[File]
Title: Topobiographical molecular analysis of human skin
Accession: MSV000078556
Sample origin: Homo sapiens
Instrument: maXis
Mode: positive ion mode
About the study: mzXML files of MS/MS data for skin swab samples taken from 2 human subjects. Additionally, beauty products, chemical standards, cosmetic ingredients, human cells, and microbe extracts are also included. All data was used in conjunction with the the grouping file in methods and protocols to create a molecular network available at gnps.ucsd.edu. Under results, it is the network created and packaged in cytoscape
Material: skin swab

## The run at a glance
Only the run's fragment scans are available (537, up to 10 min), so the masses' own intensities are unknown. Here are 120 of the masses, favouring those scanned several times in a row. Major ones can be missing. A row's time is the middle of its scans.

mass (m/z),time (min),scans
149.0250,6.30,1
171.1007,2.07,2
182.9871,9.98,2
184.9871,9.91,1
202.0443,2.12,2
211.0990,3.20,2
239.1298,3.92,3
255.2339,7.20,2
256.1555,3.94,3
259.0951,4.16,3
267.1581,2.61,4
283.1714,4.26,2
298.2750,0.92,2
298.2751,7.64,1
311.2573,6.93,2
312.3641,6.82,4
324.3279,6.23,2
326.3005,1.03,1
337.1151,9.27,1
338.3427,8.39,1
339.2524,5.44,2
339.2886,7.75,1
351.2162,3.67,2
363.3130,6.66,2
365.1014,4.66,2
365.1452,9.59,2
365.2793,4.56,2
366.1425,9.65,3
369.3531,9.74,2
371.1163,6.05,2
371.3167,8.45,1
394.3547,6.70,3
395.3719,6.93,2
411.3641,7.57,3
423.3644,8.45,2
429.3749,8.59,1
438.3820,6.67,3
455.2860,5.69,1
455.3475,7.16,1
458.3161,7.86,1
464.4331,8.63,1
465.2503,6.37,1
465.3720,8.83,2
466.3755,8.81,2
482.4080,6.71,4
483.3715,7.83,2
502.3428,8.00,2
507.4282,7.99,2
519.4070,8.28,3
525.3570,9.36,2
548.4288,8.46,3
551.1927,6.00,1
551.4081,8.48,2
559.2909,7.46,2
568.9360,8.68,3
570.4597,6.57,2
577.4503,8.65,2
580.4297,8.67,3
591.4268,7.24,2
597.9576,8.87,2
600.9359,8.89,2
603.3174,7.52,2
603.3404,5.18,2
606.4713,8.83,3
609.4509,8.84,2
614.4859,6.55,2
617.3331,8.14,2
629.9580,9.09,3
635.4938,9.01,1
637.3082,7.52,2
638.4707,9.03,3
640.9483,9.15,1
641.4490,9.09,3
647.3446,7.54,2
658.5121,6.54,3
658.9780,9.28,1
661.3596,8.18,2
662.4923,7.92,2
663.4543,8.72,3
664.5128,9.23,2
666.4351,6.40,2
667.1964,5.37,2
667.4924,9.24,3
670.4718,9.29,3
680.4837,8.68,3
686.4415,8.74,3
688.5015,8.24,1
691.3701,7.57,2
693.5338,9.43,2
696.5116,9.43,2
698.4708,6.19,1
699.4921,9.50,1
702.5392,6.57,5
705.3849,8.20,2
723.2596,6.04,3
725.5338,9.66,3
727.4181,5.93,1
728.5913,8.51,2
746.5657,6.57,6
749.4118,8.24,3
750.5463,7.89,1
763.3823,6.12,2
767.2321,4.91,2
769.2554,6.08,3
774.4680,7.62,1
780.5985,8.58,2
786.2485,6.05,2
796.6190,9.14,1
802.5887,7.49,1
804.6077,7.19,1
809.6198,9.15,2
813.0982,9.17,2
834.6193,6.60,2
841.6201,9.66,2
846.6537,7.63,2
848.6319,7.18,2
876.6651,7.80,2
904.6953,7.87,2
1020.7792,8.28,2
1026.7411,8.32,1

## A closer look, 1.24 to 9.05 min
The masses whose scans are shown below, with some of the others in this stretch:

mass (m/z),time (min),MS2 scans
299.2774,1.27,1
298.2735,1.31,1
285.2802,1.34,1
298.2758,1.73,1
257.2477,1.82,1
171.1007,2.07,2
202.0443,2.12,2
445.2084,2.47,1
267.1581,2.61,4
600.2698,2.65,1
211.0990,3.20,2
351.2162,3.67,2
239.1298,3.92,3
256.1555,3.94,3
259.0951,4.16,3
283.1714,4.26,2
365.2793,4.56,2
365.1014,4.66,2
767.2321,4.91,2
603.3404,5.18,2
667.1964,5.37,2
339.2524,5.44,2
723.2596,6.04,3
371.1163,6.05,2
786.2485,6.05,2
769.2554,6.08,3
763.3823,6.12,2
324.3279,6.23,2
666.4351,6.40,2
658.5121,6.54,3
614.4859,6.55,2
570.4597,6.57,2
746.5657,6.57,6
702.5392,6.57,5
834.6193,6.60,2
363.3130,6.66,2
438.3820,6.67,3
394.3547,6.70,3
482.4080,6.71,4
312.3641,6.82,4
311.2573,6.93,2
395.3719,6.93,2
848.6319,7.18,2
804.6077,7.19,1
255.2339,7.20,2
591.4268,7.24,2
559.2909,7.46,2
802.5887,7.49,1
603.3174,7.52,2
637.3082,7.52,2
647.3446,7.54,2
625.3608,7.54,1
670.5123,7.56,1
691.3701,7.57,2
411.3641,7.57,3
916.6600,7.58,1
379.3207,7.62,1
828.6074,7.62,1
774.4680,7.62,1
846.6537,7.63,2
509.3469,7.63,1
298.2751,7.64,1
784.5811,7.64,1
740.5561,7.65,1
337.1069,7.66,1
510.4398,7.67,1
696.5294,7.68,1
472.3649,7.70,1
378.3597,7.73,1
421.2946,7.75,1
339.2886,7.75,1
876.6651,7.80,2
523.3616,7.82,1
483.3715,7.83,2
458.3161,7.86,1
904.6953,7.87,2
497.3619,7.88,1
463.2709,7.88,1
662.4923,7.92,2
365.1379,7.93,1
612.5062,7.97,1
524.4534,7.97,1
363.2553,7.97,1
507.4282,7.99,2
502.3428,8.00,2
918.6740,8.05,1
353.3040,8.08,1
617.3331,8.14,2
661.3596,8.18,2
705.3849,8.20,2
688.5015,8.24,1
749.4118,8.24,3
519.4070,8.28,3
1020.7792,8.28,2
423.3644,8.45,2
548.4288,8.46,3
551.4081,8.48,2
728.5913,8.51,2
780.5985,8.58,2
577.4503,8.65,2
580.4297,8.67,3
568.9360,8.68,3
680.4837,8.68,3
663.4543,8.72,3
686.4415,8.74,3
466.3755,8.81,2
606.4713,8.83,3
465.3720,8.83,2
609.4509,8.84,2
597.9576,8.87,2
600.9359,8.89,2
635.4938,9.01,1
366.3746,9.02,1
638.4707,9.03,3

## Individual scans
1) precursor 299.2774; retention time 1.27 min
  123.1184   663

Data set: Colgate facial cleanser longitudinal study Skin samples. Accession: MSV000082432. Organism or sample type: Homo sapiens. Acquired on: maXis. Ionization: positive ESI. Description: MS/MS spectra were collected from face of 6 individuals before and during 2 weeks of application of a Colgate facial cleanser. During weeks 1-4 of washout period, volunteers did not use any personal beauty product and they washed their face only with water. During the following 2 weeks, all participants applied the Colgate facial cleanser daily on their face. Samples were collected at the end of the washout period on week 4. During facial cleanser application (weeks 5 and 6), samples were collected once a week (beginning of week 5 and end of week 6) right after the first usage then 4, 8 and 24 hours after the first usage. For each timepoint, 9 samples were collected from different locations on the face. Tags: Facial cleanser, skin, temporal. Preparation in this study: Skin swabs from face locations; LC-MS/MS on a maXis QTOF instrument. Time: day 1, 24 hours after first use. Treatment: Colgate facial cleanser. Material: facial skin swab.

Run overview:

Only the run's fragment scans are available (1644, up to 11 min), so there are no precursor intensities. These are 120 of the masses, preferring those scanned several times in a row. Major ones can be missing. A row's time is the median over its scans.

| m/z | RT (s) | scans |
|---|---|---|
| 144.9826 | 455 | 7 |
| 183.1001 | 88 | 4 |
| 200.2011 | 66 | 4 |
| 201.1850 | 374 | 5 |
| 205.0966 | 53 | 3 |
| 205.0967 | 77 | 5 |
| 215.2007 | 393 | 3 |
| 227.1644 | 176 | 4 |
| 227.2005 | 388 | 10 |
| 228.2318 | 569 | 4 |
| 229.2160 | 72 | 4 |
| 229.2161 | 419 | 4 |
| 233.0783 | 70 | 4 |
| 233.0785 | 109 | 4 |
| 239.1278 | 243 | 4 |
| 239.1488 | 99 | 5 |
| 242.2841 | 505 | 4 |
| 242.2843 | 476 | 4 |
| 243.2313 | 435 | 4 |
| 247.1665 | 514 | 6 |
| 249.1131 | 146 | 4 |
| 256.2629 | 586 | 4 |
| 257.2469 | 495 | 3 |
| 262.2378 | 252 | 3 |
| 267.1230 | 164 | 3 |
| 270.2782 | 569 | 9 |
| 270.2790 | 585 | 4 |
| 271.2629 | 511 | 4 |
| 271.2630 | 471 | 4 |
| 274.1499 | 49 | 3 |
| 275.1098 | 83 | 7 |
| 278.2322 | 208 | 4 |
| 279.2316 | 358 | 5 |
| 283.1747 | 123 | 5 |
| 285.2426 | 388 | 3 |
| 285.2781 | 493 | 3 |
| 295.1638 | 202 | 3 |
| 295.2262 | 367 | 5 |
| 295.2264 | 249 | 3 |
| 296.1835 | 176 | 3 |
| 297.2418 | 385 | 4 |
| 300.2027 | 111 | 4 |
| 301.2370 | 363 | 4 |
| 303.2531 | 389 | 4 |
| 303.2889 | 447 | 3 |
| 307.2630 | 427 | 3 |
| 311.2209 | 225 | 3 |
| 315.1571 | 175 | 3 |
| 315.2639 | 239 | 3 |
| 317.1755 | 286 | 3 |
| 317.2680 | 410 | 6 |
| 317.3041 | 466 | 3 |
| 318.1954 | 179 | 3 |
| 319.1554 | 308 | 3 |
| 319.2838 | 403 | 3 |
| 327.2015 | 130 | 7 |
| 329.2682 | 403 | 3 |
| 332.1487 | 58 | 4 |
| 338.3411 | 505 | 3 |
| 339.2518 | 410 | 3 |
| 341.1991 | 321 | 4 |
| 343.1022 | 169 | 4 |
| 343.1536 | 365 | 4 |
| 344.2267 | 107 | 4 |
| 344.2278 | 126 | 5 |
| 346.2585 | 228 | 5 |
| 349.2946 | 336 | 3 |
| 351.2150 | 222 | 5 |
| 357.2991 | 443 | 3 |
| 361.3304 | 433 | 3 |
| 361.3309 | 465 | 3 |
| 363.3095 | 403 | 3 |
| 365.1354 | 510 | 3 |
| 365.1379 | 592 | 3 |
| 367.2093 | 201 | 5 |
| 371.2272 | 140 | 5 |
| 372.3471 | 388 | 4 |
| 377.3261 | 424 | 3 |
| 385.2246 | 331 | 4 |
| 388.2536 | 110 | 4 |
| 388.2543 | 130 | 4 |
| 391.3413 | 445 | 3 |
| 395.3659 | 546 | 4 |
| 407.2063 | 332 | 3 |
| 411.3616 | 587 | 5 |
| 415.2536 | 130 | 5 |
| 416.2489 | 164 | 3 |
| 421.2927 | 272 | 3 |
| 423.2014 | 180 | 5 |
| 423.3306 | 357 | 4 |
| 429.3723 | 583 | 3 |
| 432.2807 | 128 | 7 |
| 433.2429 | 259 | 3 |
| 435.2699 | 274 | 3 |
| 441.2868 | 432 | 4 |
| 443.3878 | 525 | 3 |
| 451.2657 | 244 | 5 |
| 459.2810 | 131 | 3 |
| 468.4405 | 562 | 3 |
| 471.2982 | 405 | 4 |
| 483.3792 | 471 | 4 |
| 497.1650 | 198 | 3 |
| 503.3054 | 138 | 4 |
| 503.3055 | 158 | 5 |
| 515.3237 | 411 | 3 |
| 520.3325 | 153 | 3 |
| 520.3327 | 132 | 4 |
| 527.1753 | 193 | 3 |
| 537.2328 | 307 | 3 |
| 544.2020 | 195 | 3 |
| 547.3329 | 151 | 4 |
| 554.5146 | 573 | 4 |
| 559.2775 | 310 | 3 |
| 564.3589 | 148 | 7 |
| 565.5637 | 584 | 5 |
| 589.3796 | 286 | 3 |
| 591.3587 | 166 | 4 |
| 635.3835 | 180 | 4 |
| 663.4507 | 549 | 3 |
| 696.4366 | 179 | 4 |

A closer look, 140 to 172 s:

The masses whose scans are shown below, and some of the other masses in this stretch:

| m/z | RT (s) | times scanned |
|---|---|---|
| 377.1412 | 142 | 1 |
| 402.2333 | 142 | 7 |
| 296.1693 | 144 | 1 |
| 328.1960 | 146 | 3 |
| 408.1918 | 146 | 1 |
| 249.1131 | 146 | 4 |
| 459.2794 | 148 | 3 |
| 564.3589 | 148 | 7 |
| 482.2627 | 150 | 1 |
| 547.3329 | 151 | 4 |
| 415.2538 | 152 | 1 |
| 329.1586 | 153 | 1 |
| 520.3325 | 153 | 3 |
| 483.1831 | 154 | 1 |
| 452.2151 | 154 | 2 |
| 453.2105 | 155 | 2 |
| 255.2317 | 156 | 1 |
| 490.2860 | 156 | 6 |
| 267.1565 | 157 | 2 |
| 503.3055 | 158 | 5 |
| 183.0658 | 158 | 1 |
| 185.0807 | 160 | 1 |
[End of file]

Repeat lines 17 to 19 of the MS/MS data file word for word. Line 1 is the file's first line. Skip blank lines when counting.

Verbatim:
239.1298,3.92,3
255.2339,7.20,2
256.1555,3.94,3